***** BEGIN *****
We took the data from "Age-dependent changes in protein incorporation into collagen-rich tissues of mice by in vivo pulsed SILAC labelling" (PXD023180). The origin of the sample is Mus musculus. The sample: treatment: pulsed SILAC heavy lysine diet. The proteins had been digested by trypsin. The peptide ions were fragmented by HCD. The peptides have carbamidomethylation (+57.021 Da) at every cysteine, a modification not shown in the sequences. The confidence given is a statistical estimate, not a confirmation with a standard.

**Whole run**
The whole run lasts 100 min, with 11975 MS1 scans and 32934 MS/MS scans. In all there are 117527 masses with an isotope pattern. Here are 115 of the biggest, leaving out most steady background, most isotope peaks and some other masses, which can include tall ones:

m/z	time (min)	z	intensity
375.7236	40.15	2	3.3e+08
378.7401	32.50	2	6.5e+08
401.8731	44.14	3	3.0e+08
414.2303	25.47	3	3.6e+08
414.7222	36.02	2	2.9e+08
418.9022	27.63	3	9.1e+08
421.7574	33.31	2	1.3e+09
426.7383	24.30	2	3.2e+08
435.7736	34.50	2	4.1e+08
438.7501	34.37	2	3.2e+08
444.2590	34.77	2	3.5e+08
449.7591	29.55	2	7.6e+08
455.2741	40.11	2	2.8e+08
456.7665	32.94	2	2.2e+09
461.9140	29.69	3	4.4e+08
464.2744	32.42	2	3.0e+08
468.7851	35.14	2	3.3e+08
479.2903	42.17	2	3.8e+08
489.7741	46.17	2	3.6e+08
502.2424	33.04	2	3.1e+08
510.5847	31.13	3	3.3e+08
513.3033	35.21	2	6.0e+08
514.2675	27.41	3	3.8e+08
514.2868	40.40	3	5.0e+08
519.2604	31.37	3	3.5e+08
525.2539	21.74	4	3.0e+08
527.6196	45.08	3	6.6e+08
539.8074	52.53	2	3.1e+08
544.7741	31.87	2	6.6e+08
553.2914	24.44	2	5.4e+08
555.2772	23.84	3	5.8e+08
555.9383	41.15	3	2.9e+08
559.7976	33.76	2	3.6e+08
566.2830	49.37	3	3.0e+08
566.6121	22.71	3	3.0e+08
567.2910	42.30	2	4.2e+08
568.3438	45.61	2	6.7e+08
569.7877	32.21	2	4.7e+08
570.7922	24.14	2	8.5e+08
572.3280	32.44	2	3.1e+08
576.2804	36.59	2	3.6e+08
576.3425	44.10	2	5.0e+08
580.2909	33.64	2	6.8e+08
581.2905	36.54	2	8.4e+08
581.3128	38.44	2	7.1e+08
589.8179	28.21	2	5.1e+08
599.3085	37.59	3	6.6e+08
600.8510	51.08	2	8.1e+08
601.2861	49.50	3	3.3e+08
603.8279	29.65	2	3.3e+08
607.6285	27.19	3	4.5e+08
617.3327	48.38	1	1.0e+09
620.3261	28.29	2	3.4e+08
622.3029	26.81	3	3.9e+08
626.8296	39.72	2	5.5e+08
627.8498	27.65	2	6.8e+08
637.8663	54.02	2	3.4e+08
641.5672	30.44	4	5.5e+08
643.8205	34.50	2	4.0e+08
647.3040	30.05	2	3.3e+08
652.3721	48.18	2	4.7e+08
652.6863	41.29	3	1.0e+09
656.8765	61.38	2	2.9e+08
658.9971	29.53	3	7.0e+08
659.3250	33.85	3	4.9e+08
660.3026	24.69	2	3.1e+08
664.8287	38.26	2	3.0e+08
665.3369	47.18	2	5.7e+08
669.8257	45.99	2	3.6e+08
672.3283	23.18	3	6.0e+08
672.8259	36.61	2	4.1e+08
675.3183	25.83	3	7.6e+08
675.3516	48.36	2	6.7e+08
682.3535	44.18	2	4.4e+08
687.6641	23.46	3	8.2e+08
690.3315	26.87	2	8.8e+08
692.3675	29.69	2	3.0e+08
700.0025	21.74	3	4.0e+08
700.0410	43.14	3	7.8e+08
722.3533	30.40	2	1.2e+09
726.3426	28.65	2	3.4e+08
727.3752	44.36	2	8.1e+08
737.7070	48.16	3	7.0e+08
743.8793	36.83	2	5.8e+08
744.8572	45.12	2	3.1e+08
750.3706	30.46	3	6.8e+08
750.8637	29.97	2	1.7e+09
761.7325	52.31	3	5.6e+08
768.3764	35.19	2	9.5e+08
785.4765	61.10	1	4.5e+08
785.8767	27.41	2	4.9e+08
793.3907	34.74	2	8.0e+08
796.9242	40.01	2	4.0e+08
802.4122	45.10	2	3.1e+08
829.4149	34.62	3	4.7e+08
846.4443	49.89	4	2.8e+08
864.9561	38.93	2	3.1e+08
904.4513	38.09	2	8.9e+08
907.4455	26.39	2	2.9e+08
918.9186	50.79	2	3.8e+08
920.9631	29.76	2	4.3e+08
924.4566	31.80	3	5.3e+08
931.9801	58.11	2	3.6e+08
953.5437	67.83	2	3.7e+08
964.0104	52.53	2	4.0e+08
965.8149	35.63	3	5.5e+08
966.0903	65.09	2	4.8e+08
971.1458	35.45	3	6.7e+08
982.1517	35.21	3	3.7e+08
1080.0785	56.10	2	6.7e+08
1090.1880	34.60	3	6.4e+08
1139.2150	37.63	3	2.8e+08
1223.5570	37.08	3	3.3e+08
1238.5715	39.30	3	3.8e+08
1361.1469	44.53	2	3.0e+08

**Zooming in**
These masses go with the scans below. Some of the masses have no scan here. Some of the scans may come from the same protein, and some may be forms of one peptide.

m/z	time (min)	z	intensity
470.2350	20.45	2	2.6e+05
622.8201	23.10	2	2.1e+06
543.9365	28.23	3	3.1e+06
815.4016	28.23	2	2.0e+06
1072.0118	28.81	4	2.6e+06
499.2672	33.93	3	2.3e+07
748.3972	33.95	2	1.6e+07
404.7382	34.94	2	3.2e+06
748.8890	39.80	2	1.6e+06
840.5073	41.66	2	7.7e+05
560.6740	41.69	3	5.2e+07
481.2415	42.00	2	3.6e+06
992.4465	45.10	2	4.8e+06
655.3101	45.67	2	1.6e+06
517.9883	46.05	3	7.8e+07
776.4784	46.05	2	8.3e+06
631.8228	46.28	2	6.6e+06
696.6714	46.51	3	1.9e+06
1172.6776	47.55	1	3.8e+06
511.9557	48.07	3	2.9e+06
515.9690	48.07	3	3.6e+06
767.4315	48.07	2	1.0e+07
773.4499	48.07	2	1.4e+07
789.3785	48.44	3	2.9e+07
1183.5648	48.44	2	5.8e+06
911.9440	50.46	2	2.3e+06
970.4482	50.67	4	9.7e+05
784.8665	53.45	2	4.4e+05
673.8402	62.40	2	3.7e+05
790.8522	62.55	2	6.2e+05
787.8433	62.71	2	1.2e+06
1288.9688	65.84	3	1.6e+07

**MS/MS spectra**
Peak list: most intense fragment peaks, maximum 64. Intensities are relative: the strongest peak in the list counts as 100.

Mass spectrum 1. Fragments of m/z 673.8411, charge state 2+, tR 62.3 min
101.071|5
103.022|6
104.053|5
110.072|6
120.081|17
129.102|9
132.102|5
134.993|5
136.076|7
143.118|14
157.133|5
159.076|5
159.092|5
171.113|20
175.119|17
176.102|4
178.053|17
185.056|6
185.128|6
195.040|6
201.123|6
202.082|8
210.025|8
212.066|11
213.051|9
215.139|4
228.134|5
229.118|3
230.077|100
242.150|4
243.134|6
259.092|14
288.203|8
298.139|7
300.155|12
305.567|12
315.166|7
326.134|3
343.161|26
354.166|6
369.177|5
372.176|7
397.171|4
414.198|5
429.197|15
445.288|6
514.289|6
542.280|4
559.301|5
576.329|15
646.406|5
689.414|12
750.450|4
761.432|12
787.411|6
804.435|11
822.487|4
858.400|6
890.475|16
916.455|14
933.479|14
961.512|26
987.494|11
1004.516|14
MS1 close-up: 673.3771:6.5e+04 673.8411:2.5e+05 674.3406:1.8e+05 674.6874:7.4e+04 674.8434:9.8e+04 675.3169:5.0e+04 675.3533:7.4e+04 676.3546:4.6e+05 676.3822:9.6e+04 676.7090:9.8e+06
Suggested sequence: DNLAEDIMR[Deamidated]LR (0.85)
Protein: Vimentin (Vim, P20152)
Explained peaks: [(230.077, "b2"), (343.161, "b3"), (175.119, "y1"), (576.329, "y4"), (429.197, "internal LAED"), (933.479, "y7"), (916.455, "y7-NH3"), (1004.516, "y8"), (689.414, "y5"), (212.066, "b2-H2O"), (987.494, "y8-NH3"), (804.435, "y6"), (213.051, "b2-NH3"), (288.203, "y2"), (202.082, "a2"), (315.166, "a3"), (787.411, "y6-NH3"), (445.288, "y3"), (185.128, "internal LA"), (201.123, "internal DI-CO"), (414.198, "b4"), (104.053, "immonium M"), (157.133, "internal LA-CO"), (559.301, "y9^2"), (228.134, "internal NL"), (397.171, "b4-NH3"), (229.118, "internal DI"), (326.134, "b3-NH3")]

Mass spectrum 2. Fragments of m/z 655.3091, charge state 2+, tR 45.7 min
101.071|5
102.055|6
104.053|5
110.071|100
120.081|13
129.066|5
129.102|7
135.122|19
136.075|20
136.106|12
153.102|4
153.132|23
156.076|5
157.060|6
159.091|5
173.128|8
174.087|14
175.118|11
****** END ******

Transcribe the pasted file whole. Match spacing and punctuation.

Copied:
We took the data from "Age-dependent changes in protein incorporation into collagen-rich tissues of mice by in vivo pulsed SILAC labelling" (PXD023180). The origin of the sample is Mus musculus. The sample: treatment: pulsed SILAC heavy lysine diet. The proteins had been digested by trypsin. The peptide ions were fragmented by HCD. The peptides have carbamidomethylation (+57.021 Da) at every cysteine, a modification not shown in the sequences. The confidence given is a statistical estimate, not a confirmation with a standard.

**Whole run**
The whole run lasts 100 min, with 11975 MS1 scans and 32934 MS/MS scans. In all there are 117527 masses with an isotope pattern. Here are 115 of the biggest, leaving out most steady background, most isotope peaks and some other masses, which can include tall ones:

m/z	time (min)	z	intensity
375.7236	40.15	2	3.3e+08
378.7401	32.50	2	6.5e+08
401.8731	44.14	3	3.0e+08
414.2303	25.47	3	3.6e+08
414.7222	36.02	2	2.9e+08
418.9022	27.63	3	9.1e+08
421.7574	33.31	2	1.3e+09
426.7383	24.30	2	3.2e+08
435.7736	34.50	2	4.1e+08
438.7501	34.37	2	3.2e+08
444.2590	34.77	2	3.5e+08
449.7591	29.55	2	7.6e+08
455.2741	40.11	2	2.8e+08
456.7665	32.94	2	2.2e+09
461.9140	29.69	3	4.4e+08
464.2744	32.42	2	3.0e+08
468.7851	35.14	2	3.3e+08
479.2903	42.17	2	3.8e+08
489.7741	46.17	2	3.6e+08
502.2424	33.04	2	3.1e+08
510.5847	31.13	3	3.3e+08
513.3033	35.21	2	6.0e+08
514.2675	27.41	3	3.8e+08
514.2868	40.40	3	5.0e+08
519.2604	31.37	3	3.5e+08
525.2539	21.74	4	3.0e+08
527.6196	45.08	3	6.6e+08
539.8074	52.53	2	3.1e+08
544.7741	31.87	2	6.6e+08
553.2914	24.44	2	5.4e+08
555.2772	23.84	3	5.8e+08
555.9383	41.15	3	2.9e+08
559.7976	33.76	2	3.6e+08
566.2830	49.37	3	3.0e+08
566.6121	22.71	3	3.0e+08
567.2910	42.30	2	4.2e+08
568.3438	45.61	2	6.7e+08
569.7877	32.21	2	4.7e+08
570.7922	24.14	2	8.5e+08
572.3280	32.44	2	3.1e+08
576.2804	36.59	2	3.6e+08
576.3425	44.10	2	5.0e+08
580.2909	33.64	2	6.8e+08
581.2905	36.54	2	8.4e+08
581.3128	38.44	2	7.1e+08
589.8179	28.21	2	5.1e+08
599.3085	37.59	3	6.6e+08
600.8510	51.08	2	8.1e+08
601.2861	49.50	3	3.3e+08
603.8279	29.65	2	3.3e+08
607.6285	27.19	3	4.5e+08
617.3327	48.38	1	1.0e+09
620.3261	28.29	2	3.4e+08
622.3029	26.81	3	3.9e+08
626.8296	39.72	2	5.5e+08
627.8498	27.65	2	6.8e+08
637.8663	54.02	2	3.4e+08
641.5672	30.44	4	5.5e+08
643.8205	34.50	2	4.0e+08
647.3040	30.05	2	3.3e+08
652.3721	48.18	2	4.7e+08
652.6863	41.29	3	1.0e+09
656.8765	61.38	2	2.9e+08
658.9971	29.53	3	7.0e+08
659.3250	33.85	3	4.9e+08
660.3026	24.69	2	3.1e+08
664.8287	38.26	2	3.0e+08
665.3369	47.18	2	5.7e+08
669.8257	45.99	2	3.6e+08
672.3283	23.18	3	6.0e+08
672.8259	36.61	2	4.1e+08
675.3183	25.83	3	7.6e+08
675.3516	48.36	2	6.7e+08
682.3535	44.18	2	4.4e+08
687.6641	23.46	3	8.2e+08
690.3315	26.87	2	8.8e+08
692.3675	29.69	2	3.0e+08
700.0025	21.74	3	4.0e+08
700.0410	43.14	3	7.8e+08
722.3533	30.40	2	1.2e+09
726.3426	28.65	2	3.4e+08
727.3752	44.36	2	8.1e+08
737.7070	48.16	3	7.0e+08
743.8793	36.83	2	5.8e+08
744.8572	45.12	2	3.1e+08
750.3706	30.46	3	6.8e+08
750.8637	29.97	2	1.7e+09
761.7325	52.31	3	5.6e+08
768.3764	35.19	2	9.5e+08
785.4765	61.10	1	4.5e+08
785.8767	27.41	2	4.9e+08
793.3907	34.74	2	8.0e+08
796.9242	40.01	2	4.0e+08
802.4122	45.10	2	3.1e+08
829.4149	34.62	3	4.7e+08
846.4443	49.89	4	2.8e+08
864.9561	38.93	2	3.1e+08
904.4513	38.09	2	8.9e+08
907.4455	26.39	2	2.9e+08
918.9186	50.79	2	3.8e+08
920.9631	29.76	2	4.3e+08
924.4566	31.80	3	5.3e+08
931.9801	58.11	2	3.6e+08
953.5437	67.83	2	3.7e+08
964.0104	52.53	2	4.0e+08
965.8149	35.63	3	5.5e+08
966.0903	65.09	2	4.8e+08
971.1458	35.45	3	6.7e+08
982.1517	35.21	3	3.7e+08
1080.0785	56.10	2	6.7e+08
1090.1880	34.60	3	6.4e+08
1139.2150	37.63	3	2.8e+08
1223.5570	37.08	3	3.3e+08
1238.5715	39.30	3	3.8e+08
1361.1469	44.53	2	3.0e+08

**Zooming in**
These masses go with the scans below. Some of the masses have no scan here. Some of the scans may come from the same protein, and some may be forms of one peptide.

m/z	time (min)	z	intensity
470.2350	20.45	2	2.6e+05
622.8201	23.10	2	2.1e+06
543.9365	28.23	3	3.1e+06
815.4016	28.23	2	2.0e+06
1072.0118	28.81	4	2.6e+06
499.2672	33.93	3	2.3e+07
748.3972	33.95	2	1.6e+07
404.7382	34.94	2	3.2e+06
748.8890	39.80	2	1.6e+06
840.5073	41.66	2	7.7e+05
560.6740	41.69	3	5.2e+07
481.2415	42.00	2	3.6e+06
992.4465	45.10	2	4.8e+06
655.3101	45.67	2	1.6e+06
517.9883	46.05	3	7.8e+07
776.4784	46.05	2	8.3e+06
631.8228	46.28	2	6.6e+06
696.6714	46.51	3	1.9e+06
1172.6776	47.55	1	3.8e+06
511.9557	48.07	3	2.9e+06
515.9690	48.07	3	3.6e+06
767.4315	48.07	2	1.0e+07
773.4499	48.07	2	1.4e+07
789.3785	48.44	3	2.9e+07
1183.5648	48.44	2	5.8e+06
911.9440	50.46	2	2.3e+06
970.4482	50.67	4	9.7e+05
784.8665	53.45	2	4.4e+05
673.8402	62.40	2	3.7e+05
790.8522	62.55	2	6.2e+05
787.8433	62.71	2	1.2e+06
1288.9688	65.84	3	1.6e+07

**MS/MS spectra**
Peak list: most intense fragment peaks, maximum 64. Intensities are relative: the strongest peak in the list counts as 100.

Mass spectrum 1. Fragments of m/z 673.8411, charge state 2+, tR 62.3 min
101.071|5
103.022|6
104.053|5
110.072|6
120.081|17
129.102|9
132.102|5
134.993|5
136.076|7
143.118|14
157.133|5
159.076|5
159.092|5
171.113|20
175.119|17
176.102|4
178.053|17
185.056|6
185.128|6
195.040|6
201.123|6
202.082|8
210.025|8
212.066|11
213.051|9
215.139|4
228.134|5
229.118|3
230.077|100
242.150|4
243.134|6
259.092|14
288.203|8
298.139|7
300.155|12
305.567|12
315.166|7
326.134|3
343.161|26
354.166|6
369.177|5
372.176|7
397.171|4
414.198|5
429.197|15
445.288|6
514.289|6
542.280|4
559.301|5
576.329|15
646.406|5
689.414|12
750.450|4
761.432|12
787.411|6
804.435|11
822.487|4
858.400|6
890.475|16
916.455|14
933.479|14
961.512|26
987.494|11
1004.516|14
MS1 close-up: 673.3771:6.5e+04 673.8411:2.5e+05 674.3406:1.8e+05 674.6874:7.4e+04 674.8434:9.8e+04 675.3169:5.0e+04 675.3533:7.4e+04 676.3546:4.6e+05 676.3822:9.6e+04 676.7090:9.8e+06
Suggested sequence: DNLAEDIMR[Deamidated]LR (0.85)
Protein: Vimentin (Vim, P20152)
Explained peaks: [(230.077, "b2"), (343.161, "b3"), (175.119, "y1"), (576.329, "y4"), (429.197, "internal LAED"), (933.479, "y7"), (916.455, "y7-NH3"), (1004.516, "y8"), (689.414, "y5"), (212.066, "b2-H2O"), (987.494, "y8-NH3"), (804.435, "y6"), (213.051, "b2-NH3"), (288.203, "y2"), (202.082, "a2"), (315.166, "a3"), (787.411, "y6-NH3"), (445.288, "y3"), (185.128, "internal LA"), (201.123, "internal DI-CO"), (414.198, "b4"), (104.053, "immonium M"), (157.133, "internal LA-CO"), (559.301, "y9^2"), (228.134, "internal NL"), (397.171, "b4-NH3"), (229.118, "internal DI"), (326.134, "b3-NH3")]

Mass spectrum 2. Fragments of m/z 655.3091, charge state 2+, tR 45.7 min
101.071|5
102.055|6
104.053|5
110.071|100
120.081|13
129.066|5
129.102|7
135.122|19
136.075|20
136.106|12
153.102|4
153.132|23
156.076|5
157.060|6
159.091|5
173.128|8
174.087|14
175.118|11